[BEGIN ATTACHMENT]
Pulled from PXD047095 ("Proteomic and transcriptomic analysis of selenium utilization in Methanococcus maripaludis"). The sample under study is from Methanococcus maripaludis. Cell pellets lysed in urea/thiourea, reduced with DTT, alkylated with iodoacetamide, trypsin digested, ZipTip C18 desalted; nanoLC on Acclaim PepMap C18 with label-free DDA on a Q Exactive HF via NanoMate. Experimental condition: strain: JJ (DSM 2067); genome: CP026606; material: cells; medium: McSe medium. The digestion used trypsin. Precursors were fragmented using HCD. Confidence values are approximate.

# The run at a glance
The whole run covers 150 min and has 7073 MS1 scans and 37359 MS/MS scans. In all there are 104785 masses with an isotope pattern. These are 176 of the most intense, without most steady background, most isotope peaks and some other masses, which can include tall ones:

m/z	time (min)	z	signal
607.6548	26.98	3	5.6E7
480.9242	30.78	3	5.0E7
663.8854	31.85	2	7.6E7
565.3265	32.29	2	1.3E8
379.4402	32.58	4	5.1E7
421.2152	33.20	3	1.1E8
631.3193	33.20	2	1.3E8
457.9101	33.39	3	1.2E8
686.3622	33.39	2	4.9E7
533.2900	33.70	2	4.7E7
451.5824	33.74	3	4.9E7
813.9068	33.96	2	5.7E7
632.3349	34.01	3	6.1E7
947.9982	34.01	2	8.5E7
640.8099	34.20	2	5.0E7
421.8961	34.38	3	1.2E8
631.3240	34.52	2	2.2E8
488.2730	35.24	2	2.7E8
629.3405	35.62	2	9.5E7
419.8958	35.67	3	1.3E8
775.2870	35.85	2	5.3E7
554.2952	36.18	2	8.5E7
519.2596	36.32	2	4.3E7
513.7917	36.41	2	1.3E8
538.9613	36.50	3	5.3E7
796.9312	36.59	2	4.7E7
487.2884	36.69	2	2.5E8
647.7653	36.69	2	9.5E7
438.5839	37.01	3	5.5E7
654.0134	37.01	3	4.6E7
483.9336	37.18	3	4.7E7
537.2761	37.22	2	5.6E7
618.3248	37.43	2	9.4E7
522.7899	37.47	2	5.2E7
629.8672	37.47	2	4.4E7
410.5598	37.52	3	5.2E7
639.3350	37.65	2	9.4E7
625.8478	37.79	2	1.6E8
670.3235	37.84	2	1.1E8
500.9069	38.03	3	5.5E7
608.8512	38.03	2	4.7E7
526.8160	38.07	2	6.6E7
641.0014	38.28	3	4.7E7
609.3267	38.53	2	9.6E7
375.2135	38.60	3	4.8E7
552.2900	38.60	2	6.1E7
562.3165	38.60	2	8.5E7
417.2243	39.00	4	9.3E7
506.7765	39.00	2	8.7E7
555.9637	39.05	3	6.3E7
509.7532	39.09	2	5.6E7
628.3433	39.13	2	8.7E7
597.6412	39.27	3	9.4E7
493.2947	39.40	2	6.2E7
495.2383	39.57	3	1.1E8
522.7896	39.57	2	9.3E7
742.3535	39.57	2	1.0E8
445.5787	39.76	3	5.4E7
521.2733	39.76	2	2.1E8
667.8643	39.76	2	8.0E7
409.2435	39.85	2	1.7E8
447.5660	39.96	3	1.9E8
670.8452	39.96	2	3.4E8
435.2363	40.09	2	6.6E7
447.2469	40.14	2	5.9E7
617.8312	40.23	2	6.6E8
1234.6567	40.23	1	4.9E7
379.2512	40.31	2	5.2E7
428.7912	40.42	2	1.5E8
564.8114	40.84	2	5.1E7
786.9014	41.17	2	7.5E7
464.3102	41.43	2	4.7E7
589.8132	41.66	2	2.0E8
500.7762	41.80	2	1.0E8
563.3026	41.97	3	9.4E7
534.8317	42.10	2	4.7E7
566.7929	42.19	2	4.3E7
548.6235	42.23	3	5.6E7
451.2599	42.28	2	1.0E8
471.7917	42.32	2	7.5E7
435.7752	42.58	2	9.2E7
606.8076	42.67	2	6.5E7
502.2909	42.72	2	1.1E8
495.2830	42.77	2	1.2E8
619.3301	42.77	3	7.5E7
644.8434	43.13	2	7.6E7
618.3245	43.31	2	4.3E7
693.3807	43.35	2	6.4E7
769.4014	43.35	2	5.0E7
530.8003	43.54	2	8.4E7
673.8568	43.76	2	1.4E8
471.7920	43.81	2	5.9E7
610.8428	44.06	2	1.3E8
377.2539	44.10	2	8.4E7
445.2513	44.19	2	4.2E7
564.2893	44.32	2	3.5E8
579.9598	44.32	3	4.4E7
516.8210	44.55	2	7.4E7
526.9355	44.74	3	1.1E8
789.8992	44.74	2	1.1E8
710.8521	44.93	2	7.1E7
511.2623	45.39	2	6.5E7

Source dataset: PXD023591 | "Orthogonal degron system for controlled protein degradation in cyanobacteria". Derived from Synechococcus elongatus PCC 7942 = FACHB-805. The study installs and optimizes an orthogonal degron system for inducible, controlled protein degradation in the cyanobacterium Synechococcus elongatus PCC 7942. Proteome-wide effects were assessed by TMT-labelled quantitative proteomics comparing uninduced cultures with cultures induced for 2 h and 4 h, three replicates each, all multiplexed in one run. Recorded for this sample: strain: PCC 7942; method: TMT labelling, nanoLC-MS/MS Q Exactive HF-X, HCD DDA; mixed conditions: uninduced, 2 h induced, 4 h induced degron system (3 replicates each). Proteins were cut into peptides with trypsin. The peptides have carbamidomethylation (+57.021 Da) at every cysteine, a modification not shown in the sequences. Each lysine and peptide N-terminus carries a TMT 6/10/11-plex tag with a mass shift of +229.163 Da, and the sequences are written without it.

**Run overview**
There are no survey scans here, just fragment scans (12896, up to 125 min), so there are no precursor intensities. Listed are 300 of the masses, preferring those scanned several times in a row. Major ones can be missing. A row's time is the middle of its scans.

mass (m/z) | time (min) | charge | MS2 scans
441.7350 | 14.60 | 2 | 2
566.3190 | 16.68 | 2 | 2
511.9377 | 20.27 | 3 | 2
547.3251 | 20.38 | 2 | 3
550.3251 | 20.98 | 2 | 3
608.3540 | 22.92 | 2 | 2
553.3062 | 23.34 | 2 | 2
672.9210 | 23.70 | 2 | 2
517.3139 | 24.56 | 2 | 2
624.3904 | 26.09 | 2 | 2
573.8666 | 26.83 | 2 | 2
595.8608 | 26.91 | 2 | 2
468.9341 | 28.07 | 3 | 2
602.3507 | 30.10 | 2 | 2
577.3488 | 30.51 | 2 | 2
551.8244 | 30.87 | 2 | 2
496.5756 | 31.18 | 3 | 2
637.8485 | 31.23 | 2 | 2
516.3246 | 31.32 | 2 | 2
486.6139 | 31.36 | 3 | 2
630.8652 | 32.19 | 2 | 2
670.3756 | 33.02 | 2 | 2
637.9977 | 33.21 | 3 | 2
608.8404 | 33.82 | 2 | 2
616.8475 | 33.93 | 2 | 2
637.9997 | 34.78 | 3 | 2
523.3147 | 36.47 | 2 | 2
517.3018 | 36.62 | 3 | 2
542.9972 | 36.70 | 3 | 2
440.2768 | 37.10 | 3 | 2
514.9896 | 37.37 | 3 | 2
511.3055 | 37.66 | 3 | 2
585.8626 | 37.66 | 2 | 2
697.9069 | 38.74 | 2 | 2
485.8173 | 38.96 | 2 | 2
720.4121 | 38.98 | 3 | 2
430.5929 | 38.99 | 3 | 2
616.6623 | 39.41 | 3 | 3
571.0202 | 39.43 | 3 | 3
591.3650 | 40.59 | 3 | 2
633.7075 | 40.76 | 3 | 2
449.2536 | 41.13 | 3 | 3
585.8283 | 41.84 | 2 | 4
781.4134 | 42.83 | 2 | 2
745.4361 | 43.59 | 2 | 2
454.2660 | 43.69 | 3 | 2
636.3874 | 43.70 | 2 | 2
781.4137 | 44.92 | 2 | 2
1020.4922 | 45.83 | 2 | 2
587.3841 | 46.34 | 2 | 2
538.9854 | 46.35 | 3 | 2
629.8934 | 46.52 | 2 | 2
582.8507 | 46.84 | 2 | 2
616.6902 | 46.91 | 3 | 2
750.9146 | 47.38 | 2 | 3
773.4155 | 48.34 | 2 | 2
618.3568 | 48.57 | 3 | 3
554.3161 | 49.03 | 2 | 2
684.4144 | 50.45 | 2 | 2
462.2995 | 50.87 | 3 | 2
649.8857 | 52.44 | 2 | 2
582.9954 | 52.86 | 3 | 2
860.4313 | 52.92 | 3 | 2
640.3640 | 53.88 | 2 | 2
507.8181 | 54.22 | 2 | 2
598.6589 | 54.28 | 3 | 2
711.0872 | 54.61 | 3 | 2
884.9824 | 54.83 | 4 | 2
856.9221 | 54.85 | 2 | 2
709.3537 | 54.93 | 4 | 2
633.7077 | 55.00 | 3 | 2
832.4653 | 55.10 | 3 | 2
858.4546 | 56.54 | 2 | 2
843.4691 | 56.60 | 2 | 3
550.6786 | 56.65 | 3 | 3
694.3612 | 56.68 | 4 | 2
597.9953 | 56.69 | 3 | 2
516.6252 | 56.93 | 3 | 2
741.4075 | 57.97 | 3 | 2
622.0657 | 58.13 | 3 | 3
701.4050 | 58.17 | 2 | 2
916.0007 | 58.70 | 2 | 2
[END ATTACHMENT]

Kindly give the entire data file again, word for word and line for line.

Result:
Pulled from PXD047095 ("Proteomic and transcriptomic analysis of selenium utilization in Methanococcus maripaludis"). The sample under study is from Methanococcus maripaludis. Cell pellets lysed in urea/thiourea, reduced with DTT, alkylated with iodoacetamide, trypsin digested, ZipTip C18 desalted; nanoLC on Acclaim PepMap C18 with label-free DDA on a Q Exactive HF via NanoMate. Experimental condition: strain: JJ (DSM 2067); genome: CP026606; material: cells; medium: McSe medium. The digestion used trypsin. Precursors were fragmented using HCD. Confidence values are approximate.

# The run at a glance
The whole run covers 150 min and has 7073 MS1 scans and 37359 MS/MS scans. In all there are 104785 masses with an isotope pattern. These are 176 of the most intense, without most steady background, most isotope peaks and some other masses, which can include tall ones:

m/z	time (min)	z	signal
607.6548	26.98	3	5.6E7
480.9242	30.78	3	5.0E7
663.8854	31.85	2	7.6E7
565.3265	32.29	2	1.3E8
379.4402	32.58	4	5.1E7
421.2152	33.20	3	1.1E8
631.3193	33.20	2	1.3E8
457.9101	33.39	3	1.2E8
686.3622	33.39	2	4.9E7
533.2900	33.70	2	4.7E7
451.5824	33.74	3	4.9E7
813.9068	33.96	2	5.7E7
632.3349	34.01	3	6.1E7
947.9982	34.01	2	8.5E7
640.8099	34.20	2	5.0E7
421.8961	34.38	3	1.2E8
631.3240	34.52	2	2.2E8
488.2730	35.24	2	2.7E8
629.3405	35.62	2	9.5E7
419.8958	35.67	3	1.3E8
775.2870	35.85	2	5.3E7
554.2952	36.18	2	8.5E7
519.2596	36.32	2	4.3E7
513.7917	36.41	2	1.3E8
538.9613	36.50	3	5.3E7
796.9312	36.59	2	4.7E7
487.2884	36.69	2	2.5E8
647.7653	36.69	2	9.5E7
438.5839	37.01	3	5.5E7
654.0134	37.01	3	4.6E7
483.9336	37.18	3	4.7E7
537.2761	37.22	2	5.6E7
618.3248	37.43	2	9.4E7
522.7899	37.47	2	5.2E7
629.8672	37.47	2	4.4E7
410.5598	37.52	3	5.2E7
639.3350	37.65	2	9.4E7
625.8478	37.79	2	1.6E8
670.3235	37.84	2	1.1E8
500.9069	38.03	3	5.5E7
608.8512	38.03	2	4.7E7
526.8160	38.07	2	6.6E7
641.0014	38.28	3	4.7E7
609.3267	38.53	2	9.6E7
375.2135	38.60	3	4.8E7
552.2900	38.60	2	6.1E7
562.3165	38.60	2	8.5E7
417.2243	39.00	4	9.3E7
506.7765	39.00	2	8.7E7
555.9637	39.05	3	6.3E7
509.7532	39.09	2	5.6E7
628.3433	39.13	2	8.7E7
597.6412	39.27	3	9.4E7
493.2947	39.40	2	6.2E7
495.2383	39.57	3	1.1E8
522.7896	39.57	2	9.3E7
742.3535	39.57	2	1.0E8
445.5787	39.76	3	5.4E7
521.2733	39.76	2	2.1E8
667.8643	39.76	2	8.0E7
409.2435	39.85	2	1.7E8
447.5660	39.96	3	1.9E8
670.8452	39.96	2	3.4E8
435.2363	40.09	2	6.6E7
447.2469	40.14	2	5.9E7
617.8312	40.23	2	6.6E8
1234.6567	40.23	1	4.9E7
379.2512	40.31	2	5.2E7
428.7912	40.42	2	1.5E8
564.8114	40.84	2	5.1E7
786.9014	41.17	2	7.5E7
464.3102	41.43	2	4.7E7
589.8132	41.66	2	2.0E8
500.7762	41.80	2	1.0E8
563.3026	41.97	3	9.4E7
534.8317	42.10	2	4.7E7
566.7929	42.19	2	4.3E7
548.6235	42.23	3	5.6E7
451.2599	42.28	2	1.0E8
471.7917	42.32	2	7.5E7
435.7752	42.58	2	9.2E7
606.8076	42.67	2	6.5E7
502.2909	42.72	2	1.1E8
495.2830	42.77	2	1.2E8
619.3301	42.77	3	7.5E7
644.8434	43.13	2	7.6E7
618.3245	43.31	2	4.3E7
693.3807	43.35	2	6.4E7
769.4014	43.35	2	5.0E7
530.8003	43.54	2	8.4E7
673.8568	43.76	2	1.4E8
471.7920	43.81	2	5.9E7
610.8428	44.06	2	1.3E8
377.2539	44.10	2	8.4E7
445.2513	44.19	2	4.2E7
564.2893	44.32	2	3.5E8
579.9598	44.32	3	4.4E7
516.8210	44.55	2	7.4E7
526.9355	44.74	3	1.1E8
789.8992	44.74	2	1.1E8
710.8521	44.93	2	7.1E7
511.2623	45.39	2	6.5E7

Source dataset: PXD023591 | "Orthogonal degron system for controlled protein degradation in cyanobacteria". Derived from Synechococcus elongatus PCC 7942 = FACHB-805. The study installs and optimizes an orthogonal degron system for inducible, controlled protein degradation in the cyanobacterium Synechococcus elongatus PCC 7942. Proteome-wide effects were assessed by TMT-labelled quantitative proteomics comparing uninduced cultures with cultures induced for 2 h and 4 h, three replicates each, all multiplexed in one run. Recorded for this sample: strain: PCC 7942; method: TMT labelling, nanoLC-MS/MS Q Exactive HF-X, HCD DDA; mixed conditions: uninduced, 2 h induced, 4 h induced degron system (3 replicates each). Proteins were cut into peptides with trypsin. The peptides have carbamidomethylation (+57.021 Da) at every cysteine, a modification not shown in the sequences. Each lysine and peptide N-terminus carries a TMT 6/10/11-plex tag with a mass shift of +229.163 Da, and the sequences are written without it.

**Run overview**
There are no survey scans here, just fragment scans (12896, up to 125 min), so there are no precursor intensities. Listed are 300 of the masses, preferring those scanned several times in a row. Major ones can be missing. A row's time is the middle of its scans.

mass (m/z) | time (min) | charge | MS2 scans
441.7350 | 14.60 | 2 | 2
566.3190 | 16.68 | 2 | 2
511.9377 | 20.27 | 3 | 2
547.3251 | 20.38 | 2 | 3
550.3251 | 20.98 | 2 | 3
608.3540 | 22.92 | 2 | 2
553.3062 | 23.34 | 2 | 2
672.9210 | 23.70 | 2 | 2
517.3139 | 24.56 | 2 | 2
624.3904 | 26.09 | 2 | 2
573.8666 | 26.83 | 2 | 2
595.8608 | 26.91 | 2 | 2
468.9341 | 28.07 | 3 | 2
602.3507 | 30.10 | 2 | 2
577.3488 | 30.51 | 2 | 2
551.8244 | 30.87 | 2 | 2
496.5756 | 31.18 | 3 | 2
637.8485 | 31.23 | 2 | 2
516.3246 | 31.32 | 2 | 2
486.6139 | 31.36 | 3 | 2
630.8652 | 32.19 | 2 | 2
670.3756 | 33.02 | 2 | 2
637.9977 | 33.21 | 3 | 2
608.8404 | 33.82 | 2 | 2
616.8475 | 33.93 | 2 | 2
637.9997 | 34.78 | 3 | 2
523.3147 | 36.47 | 2 | 2
517.3018 | 36.62 | 3 | 2
542.9972 | 36.70 | 3 | 2
440.2768 | 37.10 | 3 | 2
514.9896 | 37.37 | 3 | 2
511.3055 | 37.66 | 3 | 2
585.8626 | 37.66 | 2 | 2
697.9069 | 38.74 | 2 | 2
485.8173 | 38.96 | 2 | 2
720.4121 | 38.98 | 3 | 2
430.5929 | 38.99 | 3 | 2
616.6623 | 39.41 | 3 | 3
571.0202 | 39.43 | 3 | 3
591.3650 | 40.59 | 3 | 2
633.7075 | 40.76 | 3 | 2
449.2536 | 41.13 | 3 | 3
585.8283 | 41.84 | 2 | 4
781.4134 | 42.83 | 2 | 2
745.4361 | 43.59 | 2 | 2
454.2660 | 43.69 | 3 | 2
636.3874 | 43.70 | 2 | 2
781.4137 | 44.92 | 2 | 2
1020.4922 | 45.83 | 2 | 2
587.3841 | 46.34 | 2 | 2
538.9854 | 46.35 | 3 | 2
629.8934 | 46.52 | 2 | 2
582.8507 | 46.84 | 2 | 2
616.6902 | 46.91 | 3 | 2
750.9146 | 47.38 | 2 | 3
773.4155 | 48.34 | 2 | 2
618.3568 | 48.57 | 3 | 3
554.3161 | 49.03 | 2 | 2
684.4144 | 50.45 | 2 | 2
462.2995 | 50.87 | 3 | 2
649.8857 | 52.44 | 2 | 2
582.9954 | 52.86 | 3 | 2
860.4313 | 52.92 | 3 | 2
640.3640 | 53.88 | 2 | 2
507.8181 | 54.22 | 2 | 2
598.6589 | 54.28 | 3 | 2
711.0872 | 54.61 | 3 | 2
884.9824 | 54.83 | 4 | 2
856.9221 | 54.85 | 2 | 2
709.3537 | 54.93 | 4 | 2
633.7077 | 55.00 | 3 | 2
832.4653 | 55.10 | 3 | 2
858.4546 | 56.54 | 2 | 2
843.4691 | 56.60 | 2 | 3
550.6786 | 56.65 | 3 | 3
694.3612 | 56.68 | 4 | 2
597.9953 | 56.69 | 3 | 2
516.6252 | 56.93 | 3 | 2
741.4075 | 57.97 | 3 | 2
622.0657 | 58.13 | 3 | 3
701.4050 | 58.17 | 2 | 2
916.0007 | 58.70 | 2 | 2